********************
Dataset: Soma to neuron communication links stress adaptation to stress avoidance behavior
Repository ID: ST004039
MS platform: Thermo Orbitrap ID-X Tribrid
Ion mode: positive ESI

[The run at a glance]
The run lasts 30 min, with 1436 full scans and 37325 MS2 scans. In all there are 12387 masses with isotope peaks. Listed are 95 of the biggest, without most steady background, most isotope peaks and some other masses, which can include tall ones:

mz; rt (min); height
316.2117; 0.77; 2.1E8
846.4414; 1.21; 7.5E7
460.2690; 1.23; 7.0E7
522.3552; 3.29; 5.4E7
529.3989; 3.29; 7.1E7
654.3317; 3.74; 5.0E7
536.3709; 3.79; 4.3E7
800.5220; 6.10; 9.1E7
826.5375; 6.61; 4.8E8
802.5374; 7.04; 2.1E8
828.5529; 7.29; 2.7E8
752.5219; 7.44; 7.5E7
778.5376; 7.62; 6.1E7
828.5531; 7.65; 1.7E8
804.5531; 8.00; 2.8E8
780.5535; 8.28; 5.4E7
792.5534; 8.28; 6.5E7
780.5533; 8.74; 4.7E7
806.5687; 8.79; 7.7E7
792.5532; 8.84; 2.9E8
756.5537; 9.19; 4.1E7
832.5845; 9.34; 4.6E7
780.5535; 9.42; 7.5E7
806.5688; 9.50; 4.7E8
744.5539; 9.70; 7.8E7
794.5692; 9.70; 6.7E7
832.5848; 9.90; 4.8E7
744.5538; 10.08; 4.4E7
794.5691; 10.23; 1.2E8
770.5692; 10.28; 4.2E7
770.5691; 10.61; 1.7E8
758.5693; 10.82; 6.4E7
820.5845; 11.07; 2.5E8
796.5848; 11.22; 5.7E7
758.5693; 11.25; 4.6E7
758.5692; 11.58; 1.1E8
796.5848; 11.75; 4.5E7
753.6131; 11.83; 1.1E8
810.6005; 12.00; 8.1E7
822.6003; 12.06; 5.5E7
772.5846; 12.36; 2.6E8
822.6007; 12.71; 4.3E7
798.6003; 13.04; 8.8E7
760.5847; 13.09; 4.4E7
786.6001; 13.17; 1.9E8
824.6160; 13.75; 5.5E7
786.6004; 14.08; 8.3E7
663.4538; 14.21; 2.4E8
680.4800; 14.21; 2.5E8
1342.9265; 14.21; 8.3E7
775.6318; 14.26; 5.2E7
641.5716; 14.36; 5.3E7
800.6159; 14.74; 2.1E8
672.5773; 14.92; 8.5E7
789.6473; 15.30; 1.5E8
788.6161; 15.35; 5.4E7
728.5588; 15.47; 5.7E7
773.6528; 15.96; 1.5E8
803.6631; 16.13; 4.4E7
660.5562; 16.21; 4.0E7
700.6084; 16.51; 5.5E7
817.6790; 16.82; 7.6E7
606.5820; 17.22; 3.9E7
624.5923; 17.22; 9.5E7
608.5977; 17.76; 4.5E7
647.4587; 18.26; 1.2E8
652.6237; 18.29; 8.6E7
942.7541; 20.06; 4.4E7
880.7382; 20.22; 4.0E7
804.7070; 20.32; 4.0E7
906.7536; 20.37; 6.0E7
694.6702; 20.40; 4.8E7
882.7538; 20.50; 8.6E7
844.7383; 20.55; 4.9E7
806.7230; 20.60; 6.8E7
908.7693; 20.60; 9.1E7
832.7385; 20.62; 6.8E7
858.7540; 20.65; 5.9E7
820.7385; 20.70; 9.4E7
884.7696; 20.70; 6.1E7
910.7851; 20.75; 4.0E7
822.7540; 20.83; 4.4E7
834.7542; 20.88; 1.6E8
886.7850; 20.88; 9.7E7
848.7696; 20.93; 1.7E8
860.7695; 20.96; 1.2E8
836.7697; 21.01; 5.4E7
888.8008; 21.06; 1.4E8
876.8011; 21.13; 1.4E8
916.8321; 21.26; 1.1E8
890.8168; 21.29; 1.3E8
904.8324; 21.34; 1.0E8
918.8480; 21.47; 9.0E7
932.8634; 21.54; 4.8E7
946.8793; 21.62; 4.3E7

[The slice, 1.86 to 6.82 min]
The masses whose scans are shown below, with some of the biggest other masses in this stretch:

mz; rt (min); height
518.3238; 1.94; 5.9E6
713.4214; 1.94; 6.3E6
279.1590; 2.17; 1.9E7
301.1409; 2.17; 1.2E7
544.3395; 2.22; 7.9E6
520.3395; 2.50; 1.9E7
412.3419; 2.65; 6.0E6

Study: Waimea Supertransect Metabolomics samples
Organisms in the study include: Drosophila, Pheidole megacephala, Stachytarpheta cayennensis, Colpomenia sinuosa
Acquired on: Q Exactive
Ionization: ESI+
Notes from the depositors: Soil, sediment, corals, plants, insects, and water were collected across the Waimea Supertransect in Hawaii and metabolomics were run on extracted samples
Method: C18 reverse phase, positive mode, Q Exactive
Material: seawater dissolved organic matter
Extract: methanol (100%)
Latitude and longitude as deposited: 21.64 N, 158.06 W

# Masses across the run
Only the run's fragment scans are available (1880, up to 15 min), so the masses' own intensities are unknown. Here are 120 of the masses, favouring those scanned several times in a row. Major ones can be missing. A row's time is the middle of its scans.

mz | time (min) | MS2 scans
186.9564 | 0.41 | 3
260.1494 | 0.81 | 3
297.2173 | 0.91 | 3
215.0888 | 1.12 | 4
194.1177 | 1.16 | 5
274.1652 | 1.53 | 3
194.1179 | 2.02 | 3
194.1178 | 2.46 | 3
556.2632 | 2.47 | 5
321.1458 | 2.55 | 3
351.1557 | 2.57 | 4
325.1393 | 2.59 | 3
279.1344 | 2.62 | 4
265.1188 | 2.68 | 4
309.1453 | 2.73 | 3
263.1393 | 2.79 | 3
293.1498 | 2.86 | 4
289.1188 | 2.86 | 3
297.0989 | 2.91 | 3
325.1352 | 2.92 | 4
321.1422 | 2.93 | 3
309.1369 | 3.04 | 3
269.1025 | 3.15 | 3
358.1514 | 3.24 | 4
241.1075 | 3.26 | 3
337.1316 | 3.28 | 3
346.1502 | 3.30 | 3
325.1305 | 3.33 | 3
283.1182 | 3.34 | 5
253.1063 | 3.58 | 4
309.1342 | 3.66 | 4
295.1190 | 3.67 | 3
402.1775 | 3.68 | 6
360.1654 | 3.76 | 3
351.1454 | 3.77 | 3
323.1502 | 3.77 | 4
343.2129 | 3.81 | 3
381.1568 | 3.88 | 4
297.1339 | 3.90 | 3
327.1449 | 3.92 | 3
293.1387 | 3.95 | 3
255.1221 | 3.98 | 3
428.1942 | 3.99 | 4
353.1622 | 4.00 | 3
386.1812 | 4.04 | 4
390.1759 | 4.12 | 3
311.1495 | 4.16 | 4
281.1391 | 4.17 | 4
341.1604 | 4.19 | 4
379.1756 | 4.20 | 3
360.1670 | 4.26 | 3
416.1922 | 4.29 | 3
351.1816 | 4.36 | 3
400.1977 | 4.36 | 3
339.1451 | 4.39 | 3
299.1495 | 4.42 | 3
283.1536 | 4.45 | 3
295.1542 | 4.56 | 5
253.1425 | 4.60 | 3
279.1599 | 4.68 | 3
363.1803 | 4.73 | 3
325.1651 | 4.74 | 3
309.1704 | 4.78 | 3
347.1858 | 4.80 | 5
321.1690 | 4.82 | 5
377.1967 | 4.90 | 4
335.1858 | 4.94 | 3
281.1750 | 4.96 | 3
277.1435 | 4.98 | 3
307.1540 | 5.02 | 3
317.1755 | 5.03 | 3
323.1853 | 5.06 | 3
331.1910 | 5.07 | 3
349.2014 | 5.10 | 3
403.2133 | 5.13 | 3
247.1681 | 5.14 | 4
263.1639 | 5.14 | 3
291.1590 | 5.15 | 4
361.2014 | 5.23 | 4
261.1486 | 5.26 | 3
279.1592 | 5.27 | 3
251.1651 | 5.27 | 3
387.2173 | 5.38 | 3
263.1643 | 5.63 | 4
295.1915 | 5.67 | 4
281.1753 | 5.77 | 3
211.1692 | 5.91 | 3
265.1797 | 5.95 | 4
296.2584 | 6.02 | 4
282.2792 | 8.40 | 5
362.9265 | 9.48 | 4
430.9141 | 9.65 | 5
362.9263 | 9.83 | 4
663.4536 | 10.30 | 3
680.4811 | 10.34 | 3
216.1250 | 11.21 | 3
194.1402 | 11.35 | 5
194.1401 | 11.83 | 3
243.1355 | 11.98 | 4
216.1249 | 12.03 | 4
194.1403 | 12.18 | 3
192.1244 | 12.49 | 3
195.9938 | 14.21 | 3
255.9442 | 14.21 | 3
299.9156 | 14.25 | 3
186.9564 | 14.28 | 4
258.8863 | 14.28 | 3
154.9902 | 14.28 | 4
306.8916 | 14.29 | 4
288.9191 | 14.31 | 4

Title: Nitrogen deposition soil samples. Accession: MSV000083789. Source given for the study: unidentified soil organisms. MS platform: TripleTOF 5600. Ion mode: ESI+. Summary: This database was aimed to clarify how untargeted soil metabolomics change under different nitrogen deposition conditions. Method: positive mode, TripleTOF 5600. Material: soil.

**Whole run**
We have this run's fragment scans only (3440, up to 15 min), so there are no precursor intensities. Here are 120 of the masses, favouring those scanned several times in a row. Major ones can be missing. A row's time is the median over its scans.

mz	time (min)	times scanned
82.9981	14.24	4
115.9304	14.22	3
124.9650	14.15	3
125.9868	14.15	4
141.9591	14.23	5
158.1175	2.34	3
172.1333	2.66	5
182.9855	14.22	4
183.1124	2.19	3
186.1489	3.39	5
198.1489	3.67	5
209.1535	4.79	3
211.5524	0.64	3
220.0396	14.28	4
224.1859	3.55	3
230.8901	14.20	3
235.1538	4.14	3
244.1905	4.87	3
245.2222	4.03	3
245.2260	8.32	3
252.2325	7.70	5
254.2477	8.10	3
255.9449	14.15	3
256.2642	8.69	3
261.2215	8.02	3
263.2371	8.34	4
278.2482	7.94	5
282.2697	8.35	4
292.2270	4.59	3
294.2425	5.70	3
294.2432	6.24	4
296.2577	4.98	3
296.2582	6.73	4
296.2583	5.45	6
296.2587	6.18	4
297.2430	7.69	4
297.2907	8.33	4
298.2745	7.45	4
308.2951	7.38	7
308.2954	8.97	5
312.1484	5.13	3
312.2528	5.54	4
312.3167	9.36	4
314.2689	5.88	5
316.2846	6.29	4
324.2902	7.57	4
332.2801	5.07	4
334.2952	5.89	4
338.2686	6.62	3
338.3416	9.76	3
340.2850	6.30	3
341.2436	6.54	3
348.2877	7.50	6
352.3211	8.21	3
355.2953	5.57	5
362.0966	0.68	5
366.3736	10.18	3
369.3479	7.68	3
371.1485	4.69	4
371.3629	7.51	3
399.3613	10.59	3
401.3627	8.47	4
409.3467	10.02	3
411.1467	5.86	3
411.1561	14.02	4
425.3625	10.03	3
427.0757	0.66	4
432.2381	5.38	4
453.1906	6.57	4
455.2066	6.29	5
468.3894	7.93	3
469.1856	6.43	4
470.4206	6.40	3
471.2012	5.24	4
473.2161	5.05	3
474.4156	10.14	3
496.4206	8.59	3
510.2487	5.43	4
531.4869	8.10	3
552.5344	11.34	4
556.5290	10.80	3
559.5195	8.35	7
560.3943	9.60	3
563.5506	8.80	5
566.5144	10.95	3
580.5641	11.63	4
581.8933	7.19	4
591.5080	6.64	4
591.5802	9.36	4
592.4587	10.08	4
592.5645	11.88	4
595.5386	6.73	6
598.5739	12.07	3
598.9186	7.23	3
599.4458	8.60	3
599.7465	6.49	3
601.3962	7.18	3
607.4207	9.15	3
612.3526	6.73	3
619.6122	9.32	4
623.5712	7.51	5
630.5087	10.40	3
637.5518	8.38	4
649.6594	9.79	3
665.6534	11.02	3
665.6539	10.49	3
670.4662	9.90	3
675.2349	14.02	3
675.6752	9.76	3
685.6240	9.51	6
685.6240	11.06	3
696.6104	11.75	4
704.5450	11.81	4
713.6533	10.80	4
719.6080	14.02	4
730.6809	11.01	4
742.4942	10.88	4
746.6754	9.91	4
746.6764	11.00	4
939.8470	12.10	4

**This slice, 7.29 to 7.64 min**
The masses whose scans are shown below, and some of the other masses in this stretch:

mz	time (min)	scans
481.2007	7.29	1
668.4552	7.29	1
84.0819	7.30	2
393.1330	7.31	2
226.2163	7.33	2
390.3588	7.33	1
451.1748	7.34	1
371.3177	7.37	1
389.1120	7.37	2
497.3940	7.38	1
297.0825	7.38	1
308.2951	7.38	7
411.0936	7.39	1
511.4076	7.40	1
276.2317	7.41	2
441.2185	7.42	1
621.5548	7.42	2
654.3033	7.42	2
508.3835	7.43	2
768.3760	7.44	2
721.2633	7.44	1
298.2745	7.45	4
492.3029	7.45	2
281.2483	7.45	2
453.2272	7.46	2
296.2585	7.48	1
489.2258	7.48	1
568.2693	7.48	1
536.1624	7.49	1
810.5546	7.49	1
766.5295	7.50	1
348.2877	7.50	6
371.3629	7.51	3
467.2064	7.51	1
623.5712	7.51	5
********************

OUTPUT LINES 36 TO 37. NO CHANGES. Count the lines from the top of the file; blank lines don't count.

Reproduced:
794.5691; 10.23; 1.2E8
770.5692; 10.28; 4.2E7